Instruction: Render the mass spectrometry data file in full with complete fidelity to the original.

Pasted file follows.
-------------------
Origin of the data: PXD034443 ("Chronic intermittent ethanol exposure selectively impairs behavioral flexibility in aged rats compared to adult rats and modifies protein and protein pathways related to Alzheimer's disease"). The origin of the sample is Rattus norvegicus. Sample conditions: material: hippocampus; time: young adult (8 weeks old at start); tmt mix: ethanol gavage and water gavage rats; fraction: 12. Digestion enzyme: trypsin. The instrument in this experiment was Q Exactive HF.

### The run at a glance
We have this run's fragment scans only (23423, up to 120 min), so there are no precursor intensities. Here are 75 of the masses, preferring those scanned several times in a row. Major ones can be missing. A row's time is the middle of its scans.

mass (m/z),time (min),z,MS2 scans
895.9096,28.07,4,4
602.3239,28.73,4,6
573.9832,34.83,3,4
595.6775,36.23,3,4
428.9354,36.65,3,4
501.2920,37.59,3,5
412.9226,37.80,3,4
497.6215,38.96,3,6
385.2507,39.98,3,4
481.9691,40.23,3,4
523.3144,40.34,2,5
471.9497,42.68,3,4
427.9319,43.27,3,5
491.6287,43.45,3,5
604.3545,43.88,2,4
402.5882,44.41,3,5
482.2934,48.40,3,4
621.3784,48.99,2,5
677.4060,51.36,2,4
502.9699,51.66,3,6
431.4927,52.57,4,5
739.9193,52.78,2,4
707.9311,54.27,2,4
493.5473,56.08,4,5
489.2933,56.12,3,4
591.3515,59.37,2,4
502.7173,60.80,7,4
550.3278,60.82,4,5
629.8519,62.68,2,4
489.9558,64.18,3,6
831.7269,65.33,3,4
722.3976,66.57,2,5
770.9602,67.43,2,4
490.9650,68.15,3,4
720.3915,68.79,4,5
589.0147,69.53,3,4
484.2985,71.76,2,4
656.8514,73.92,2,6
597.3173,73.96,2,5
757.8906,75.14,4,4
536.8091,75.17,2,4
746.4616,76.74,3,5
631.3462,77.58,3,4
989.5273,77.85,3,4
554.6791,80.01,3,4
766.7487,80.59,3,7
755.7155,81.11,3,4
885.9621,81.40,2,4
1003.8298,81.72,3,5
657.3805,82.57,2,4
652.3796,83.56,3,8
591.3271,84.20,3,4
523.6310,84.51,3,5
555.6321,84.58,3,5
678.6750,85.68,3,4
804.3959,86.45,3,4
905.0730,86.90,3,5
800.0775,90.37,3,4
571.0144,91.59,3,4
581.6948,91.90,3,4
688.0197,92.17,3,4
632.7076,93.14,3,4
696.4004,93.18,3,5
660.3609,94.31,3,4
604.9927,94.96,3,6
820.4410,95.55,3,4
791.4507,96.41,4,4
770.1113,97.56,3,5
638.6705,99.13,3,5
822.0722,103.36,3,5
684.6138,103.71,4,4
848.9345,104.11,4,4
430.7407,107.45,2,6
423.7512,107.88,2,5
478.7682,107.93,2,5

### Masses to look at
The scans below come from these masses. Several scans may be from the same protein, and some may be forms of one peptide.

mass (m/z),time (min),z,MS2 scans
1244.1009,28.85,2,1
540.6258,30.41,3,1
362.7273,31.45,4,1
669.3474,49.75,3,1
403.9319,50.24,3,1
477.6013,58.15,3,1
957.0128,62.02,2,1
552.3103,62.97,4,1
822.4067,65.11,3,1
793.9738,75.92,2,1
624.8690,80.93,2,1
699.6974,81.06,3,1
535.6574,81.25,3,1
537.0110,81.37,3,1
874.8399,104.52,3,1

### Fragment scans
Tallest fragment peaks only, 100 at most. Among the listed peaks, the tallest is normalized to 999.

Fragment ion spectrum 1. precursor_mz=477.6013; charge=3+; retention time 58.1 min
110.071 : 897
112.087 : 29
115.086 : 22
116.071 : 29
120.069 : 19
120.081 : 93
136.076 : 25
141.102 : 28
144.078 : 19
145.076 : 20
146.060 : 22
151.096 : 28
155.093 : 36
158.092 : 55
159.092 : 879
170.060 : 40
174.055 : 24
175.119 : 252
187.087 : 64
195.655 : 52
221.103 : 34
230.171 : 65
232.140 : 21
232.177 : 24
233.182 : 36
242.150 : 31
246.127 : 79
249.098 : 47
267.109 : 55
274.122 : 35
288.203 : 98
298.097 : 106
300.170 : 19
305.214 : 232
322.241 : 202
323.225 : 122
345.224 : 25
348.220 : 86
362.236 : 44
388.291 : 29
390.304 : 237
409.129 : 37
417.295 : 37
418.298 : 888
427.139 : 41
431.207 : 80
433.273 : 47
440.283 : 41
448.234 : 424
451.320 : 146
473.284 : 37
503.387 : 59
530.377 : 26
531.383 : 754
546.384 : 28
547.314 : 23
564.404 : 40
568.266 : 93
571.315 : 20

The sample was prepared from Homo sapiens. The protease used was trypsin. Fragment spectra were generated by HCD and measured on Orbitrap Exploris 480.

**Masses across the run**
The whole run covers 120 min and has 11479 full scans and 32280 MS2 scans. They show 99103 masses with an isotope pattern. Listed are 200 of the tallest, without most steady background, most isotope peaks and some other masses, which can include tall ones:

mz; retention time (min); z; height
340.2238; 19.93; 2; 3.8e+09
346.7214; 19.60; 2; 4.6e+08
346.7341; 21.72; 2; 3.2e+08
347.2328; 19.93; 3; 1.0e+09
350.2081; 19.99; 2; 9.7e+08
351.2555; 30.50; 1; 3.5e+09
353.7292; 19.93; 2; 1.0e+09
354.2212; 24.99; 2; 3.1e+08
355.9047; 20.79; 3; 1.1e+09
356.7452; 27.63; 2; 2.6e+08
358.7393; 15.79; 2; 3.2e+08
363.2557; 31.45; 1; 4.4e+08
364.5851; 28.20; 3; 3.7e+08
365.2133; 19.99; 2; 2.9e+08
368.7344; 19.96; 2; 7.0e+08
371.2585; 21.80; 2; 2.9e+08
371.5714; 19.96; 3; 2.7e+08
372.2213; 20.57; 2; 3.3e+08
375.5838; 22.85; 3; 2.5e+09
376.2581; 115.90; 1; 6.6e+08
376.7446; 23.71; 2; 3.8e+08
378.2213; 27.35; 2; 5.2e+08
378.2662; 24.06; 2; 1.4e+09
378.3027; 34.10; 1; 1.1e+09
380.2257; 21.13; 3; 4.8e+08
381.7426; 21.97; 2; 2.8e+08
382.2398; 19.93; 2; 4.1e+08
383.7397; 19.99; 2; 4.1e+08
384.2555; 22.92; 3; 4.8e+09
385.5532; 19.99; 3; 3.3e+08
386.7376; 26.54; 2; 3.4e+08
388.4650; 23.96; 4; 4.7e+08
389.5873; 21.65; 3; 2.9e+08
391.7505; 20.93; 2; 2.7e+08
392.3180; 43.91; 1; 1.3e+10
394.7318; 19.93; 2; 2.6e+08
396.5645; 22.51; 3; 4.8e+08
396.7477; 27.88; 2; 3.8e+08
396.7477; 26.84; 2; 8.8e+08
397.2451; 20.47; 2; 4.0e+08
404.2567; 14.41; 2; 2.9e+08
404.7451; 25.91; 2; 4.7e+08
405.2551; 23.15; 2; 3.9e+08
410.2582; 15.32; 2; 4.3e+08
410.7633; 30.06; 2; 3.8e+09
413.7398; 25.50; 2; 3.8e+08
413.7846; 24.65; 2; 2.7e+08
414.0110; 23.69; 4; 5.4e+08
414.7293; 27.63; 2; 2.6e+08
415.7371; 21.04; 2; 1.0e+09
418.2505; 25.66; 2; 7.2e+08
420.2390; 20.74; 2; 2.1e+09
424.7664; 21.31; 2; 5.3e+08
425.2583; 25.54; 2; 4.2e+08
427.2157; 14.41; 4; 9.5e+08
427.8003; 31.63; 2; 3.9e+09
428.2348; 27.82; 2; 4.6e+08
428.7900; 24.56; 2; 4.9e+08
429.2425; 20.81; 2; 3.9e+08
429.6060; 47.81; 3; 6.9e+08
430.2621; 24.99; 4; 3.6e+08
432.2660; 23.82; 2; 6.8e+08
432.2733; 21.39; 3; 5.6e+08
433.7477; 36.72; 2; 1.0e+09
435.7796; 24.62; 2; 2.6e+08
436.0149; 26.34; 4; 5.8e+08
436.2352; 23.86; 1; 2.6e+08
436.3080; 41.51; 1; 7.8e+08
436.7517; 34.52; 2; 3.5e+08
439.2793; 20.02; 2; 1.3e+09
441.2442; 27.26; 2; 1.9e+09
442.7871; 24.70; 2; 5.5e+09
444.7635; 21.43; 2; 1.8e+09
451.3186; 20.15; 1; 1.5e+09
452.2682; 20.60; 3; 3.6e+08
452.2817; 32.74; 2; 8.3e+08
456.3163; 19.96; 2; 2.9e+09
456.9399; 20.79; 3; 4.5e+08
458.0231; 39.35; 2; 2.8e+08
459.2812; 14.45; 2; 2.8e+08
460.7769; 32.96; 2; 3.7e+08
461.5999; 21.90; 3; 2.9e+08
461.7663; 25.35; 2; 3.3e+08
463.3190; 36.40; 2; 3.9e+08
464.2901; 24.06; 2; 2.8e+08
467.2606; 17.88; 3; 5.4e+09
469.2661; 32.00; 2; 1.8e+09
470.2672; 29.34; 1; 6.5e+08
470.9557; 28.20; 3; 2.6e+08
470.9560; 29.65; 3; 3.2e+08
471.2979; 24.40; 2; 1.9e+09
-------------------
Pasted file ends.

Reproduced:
Origin of the data: PXD034443 ("Chronic intermittent ethanol exposure selectively impairs behavioral flexibility in aged rats compared to adult rats and modifies protein and protein pathways related to Alzheimer's disease"). The origin of the sample is Rattus norvegicus. Sample conditions: material: hippocampus; time: young adult (8 weeks old at start); tmt mix: ethanol gavage and water gavage rats; fraction: 12. Digestion enzyme: trypsin. The instrument in this experiment was Q Exactive HF.

### The run at a glance
We have this run's fragment scans only (23423, up to 120 min), so there are no precursor intensities. Here are 75 of the masses, preferring those scanned several times in a row. Major ones can be missing. A row's time is the middle of its scans.

mass (m/z),time (min),z,MS2 scans
895.9096,28.07,4,4
602.3239,28.73,4,6
573.9832,34.83,3,4
595.6775,36.23,3,4
428.9354,36.65,3,4
501.2920,37.59,3,5
412.9226,37.80,3,4
497.6215,38.96,3,6
385.2507,39.98,3,4
481.9691,40.23,3,4
523.3144,40.34,2,5
471.9497,42.68,3,4
427.9319,43.27,3,5
491.6287,43.45,3,5
604.3545,43.88,2,4
402.5882,44.41,3,5
482.2934,48.40,3,4
621.3784,48.99,2,5
677.4060,51.36,2,4
502.9699,51.66,3,6
431.4927,52.57,4,5
739.9193,52.78,2,4
707.9311,54.27,2,4
493.5473,56.08,4,5
489.2933,56.12,3,4
591.3515,59.37,2,4
502.7173,60.80,7,4
550.3278,60.82,4,5
629.8519,62.68,2,4
489.9558,64.18,3,6
831.7269,65.33,3,4
722.3976,66.57,2,5
770.9602,67.43,2,4
490.9650,68.15,3,4
720.3915,68.79,4,5
589.0147,69.53,3,4
484.2985,71.76,2,4
656.8514,73.92,2,6
597.3173,73.96,2,5
757.8906,75.14,4,4
536.8091,75.17,2,4
746.4616,76.74,3,5
631.3462,77.58,3,4
989.5273,77.85,3,4
554.6791,80.01,3,4
766.7487,80.59,3,7
755.7155,81.11,3,4
885.9621,81.40,2,4
1003.8298,81.72,3,5
657.3805,82.57,2,4
652.3796,83.56,3,8
591.3271,84.20,3,4
523.6310,84.51,3,5
555.6321,84.58,3,5
678.6750,85.68,3,4
804.3959,86.45,3,4
905.0730,86.90,3,5
800.0775,90.37,3,4
571.0144,91.59,3,4
581.6948,91.90,3,4
688.0197,92.17,3,4
632.7076,93.14,3,4
696.4004,93.18,3,5
660.3609,94.31,3,4
604.9927,94.96,3,6
820.4410,95.55,3,4
791.4507,96.41,4,4
770.1113,97.56,3,5
638.6705,99.13,3,5
822.0722,103.36,3,5
684.6138,103.71,4,4
848.9345,104.11,4,4
430.7407,107.45,2,6
423.7512,107.88,2,5
478.7682,107.93,2,5

### Masses to look at
The scans below come from these masses. Several scans may be from the same protein, and some may be forms of one peptide.

mass (m/z),time (min),z,MS2 scans
1244.1009,28.85,2,1
540.6258,30.41,3,1
362.7273,31.45,4,1
669.3474,49.75,3,1
403.9319,50.24,3,1
477.6013,58.15,3,1
957.0128,62.02,2,1
552.3103,62.97,4,1
822.4067,65.11,3,1
793.9738,75.92,2,1
624.8690,80.93,2,1
699.6974,81.06,3,1
535.6574,81.25,3,1
537.0110,81.37,3,1
874.8399,104.52,3,1

### Fragment scans
Tallest fragment peaks only, 100 at most. Among the listed peaks, the tallest is normalized to 999.

Fragment ion spectrum 1. precursor_mz=477.6013; charge=3+; retention time 58.1 min
110.071 : 897
112.087 : 29
115.086 : 22
116.071 : 29
120.069 : 19
120.081 : 93
136.076 : 25
141.102 : 28
144.078 : 19
145.076 : 20
146.060 : 22
151.096 : 28
155.093 : 36
158.092 : 55
159.092 : 879
170.060 : 40
174.055 : 24
175.119 : 252
187.087 : 64
195.655 : 52
221.103 : 34
230.171 : 65
232.140 : 21
232.177 : 24
233.182 : 36
242.150 : 31
246.127 : 79
249.098 : 47
267.109 : 55
274.122 : 35
288.203 : 98
298.097 : 106
300.170 : 19
305.214 : 232
322.241 : 202
323.225 : 122
345.224 : 25
348.220 : 86
362.236 : 44
388.291 : 29
390.304 : 237
409.129 : 37
417.295 : 37
418.298 : 888
427.139 : 41
431.207 : 80
433.273 : 47
440.283 : 41
448.234 : 424
451.320 : 146
473.284 : 37
503.387 : 59
530.377 : 26
531.383 : 754
546.384 : 28
547.314 : 23
564.404 : 40
568.266 : 93
571.315 : 20

The sample was prepared from Homo sapiens. The protease used was trypsin. Fragment spectra were generated by HCD and measured on Orbitrap Exploris 480.

**Masses across the run**
The whole run covers 120 min and has 11479 full scans and 32280 MS2 scans. They show 99103 masses with an isotope pattern. Listed are 200 of the tallest, without most steady background, most isotope peaks and some other masses, which can include tall ones:

mz; retention time (min); z; height
340.2238; 19.93; 2; 3.8e+09
346.7214; 19.60; 2; 4.6e+08
346.7341; 21.72; 2; 3.2e+08
347.2328; 19.93; 3; 1.0e+09
350.2081; 19.99; 2; 9.7e+08
351.2555; 30.50; 1; 3.5e+09
353.7292; 19.93; 2; 1.0e+09
354.2212; 24.99; 2; 3.1e+08
355.9047; 20.79; 3; 1.1e+09
356.7452; 27.63; 2; 2.6e+08
358.7393; 15.79; 2; 3.2e+08
363.2557; 31.45; 1; 4.4e+08
364.5851; 28.20; 3; 3.7e+08
365.2133; 19.99; 2; 2.9e+08
368.7344; 19.96; 2; 7.0e+08
371.2585; 21.80; 2; 2.9e+08
371.5714; 19.96; 3; 2.7e+08
372.2213; 20.57; 2; 3.3e+08
375.5838; 22.85; 3; 2.5e+09
376.2581; 115.90; 1; 6.6e+08
376.7446; 23.71; 2; 3.8e+08
378.2213; 27.35; 2; 5.2e+08
378.2662; 24.06; 2; 1.4e+09
378.3027; 34.10; 1; 1.1e+09
380.2257; 21.13; 3; 4.8e+08
381.7426; 21.97; 2; 2.8e+08
382.2398; 19.93; 2; 4.1e+08
383.7397; 19.99; 2; 4.1e+08
384.2555; 22.92; 3; 4.8e+09
385.5532; 19.99; 3; 3.3e+08
386.7376; 26.54; 2; 3.4e+08
388.4650; 23.96; 4; 4.7e+08
389.5873; 21.65; 3; 2.9e+08
391.7505; 20.93; 2; 2.7e+08
392.3180; 43.91; 1; 1.3e+10
394.7318; 19.93; 2; 2.6e+08
396.5645; 22.51; 3; 4.8e+08
396.7477; 27.88; 2; 3.8e+08
396.7477; 26.84; 2; 8.8e+08
397.2451; 20.47; 2; 4.0e+08
404.2567; 14.41; 2; 2.9e+08
404.7451; 25.91; 2; 4.7e+08
405.2551; 23.15; 2; 3.9e+08
410.2582; 15.32; 2; 4.3e+08
410.7633; 30.06; 2; 3.8e+09
413.7398; 25.50; 2; 3.8e+08
413.7846; 24.65; 2; 2.7e+08
414.0110; 23.69; 4; 5.4e+08
414.7293; 27.63; 2; 2.6e+08
415.7371; 21.04; 2; 1.0e+09
418.2505; 25.66; 2; 7.2e+08
420.2390; 20.74; 2; 2.1e+09
424.7664; 21.31; 2; 5.3e+08
425.2583; 25.54; 2; 4.2e+08
427.2157; 14.41; 4; 9.5e+08
427.8003; 31.63; 2; 3.9e+09
428.2348; 27.82; 2; 4.6e+08
428.7900; 24.56; 2; 4.9e+08
429.2425; 20.81; 2; 3.9e+08
429.6060; 47.81; 3; 6.9e+08
430.2621; 24.99; 4; 3.6e+08
432.2660; 23.82; 2; 6.8e+08
432.2733; 21.39; 3; 5.6e+08
433.7477; 36.72; 2; 1.0e+09
435.7796; 24.62; 2; 2.6e+08
436.0149; 26.34; 4; 5.8e+08
436.2352; 23.86; 1; 2.6e+08
436.3080; 41.51; 1; 7.8e+08
436.7517; 34.52; 2; 3.5e+08
439.2793; 20.02; 2; 1.3e+09
441.2442; 27.26; 2; 1.9e+09
442.7871; 24.70; 2; 5.5e+09
444.7635; 21.43; 2; 1.8e+09
451.3186; 20.15; 1; 1.5e+09
452.2682; 20.60; 3; 3.6e+08
452.2817; 32.74; 2; 8.3e+08
456.3163; 19.96; 2; 2.9e+09
456.9399; 20.79; 3; 4.5e+08
458.0231; 39.35; 2; 2.8e+08
459.2812; 14.45; 2; 2.8e+08
460.7769; 32.96; 2; 3.7e+08
461.5999; 21.90; 3; 2.9e+08
461.7663; 25.35; 2; 3.3e+08
463.3190; 36.40; 2; 3.9e+08
464.2901; 24.06; 2; 2.8e+08
467.2606; 17.88; 3; 5.4e+09
469.2661; 32.00; 2; 1.8e+09
470.2672; 29.34; 1; 6.5e+08
470.9557; 28.20; 3; 2.6e+08
470.9560; 29.65; 3; 3.2e+08
471.2979; 24.40; 2; 1.9e+09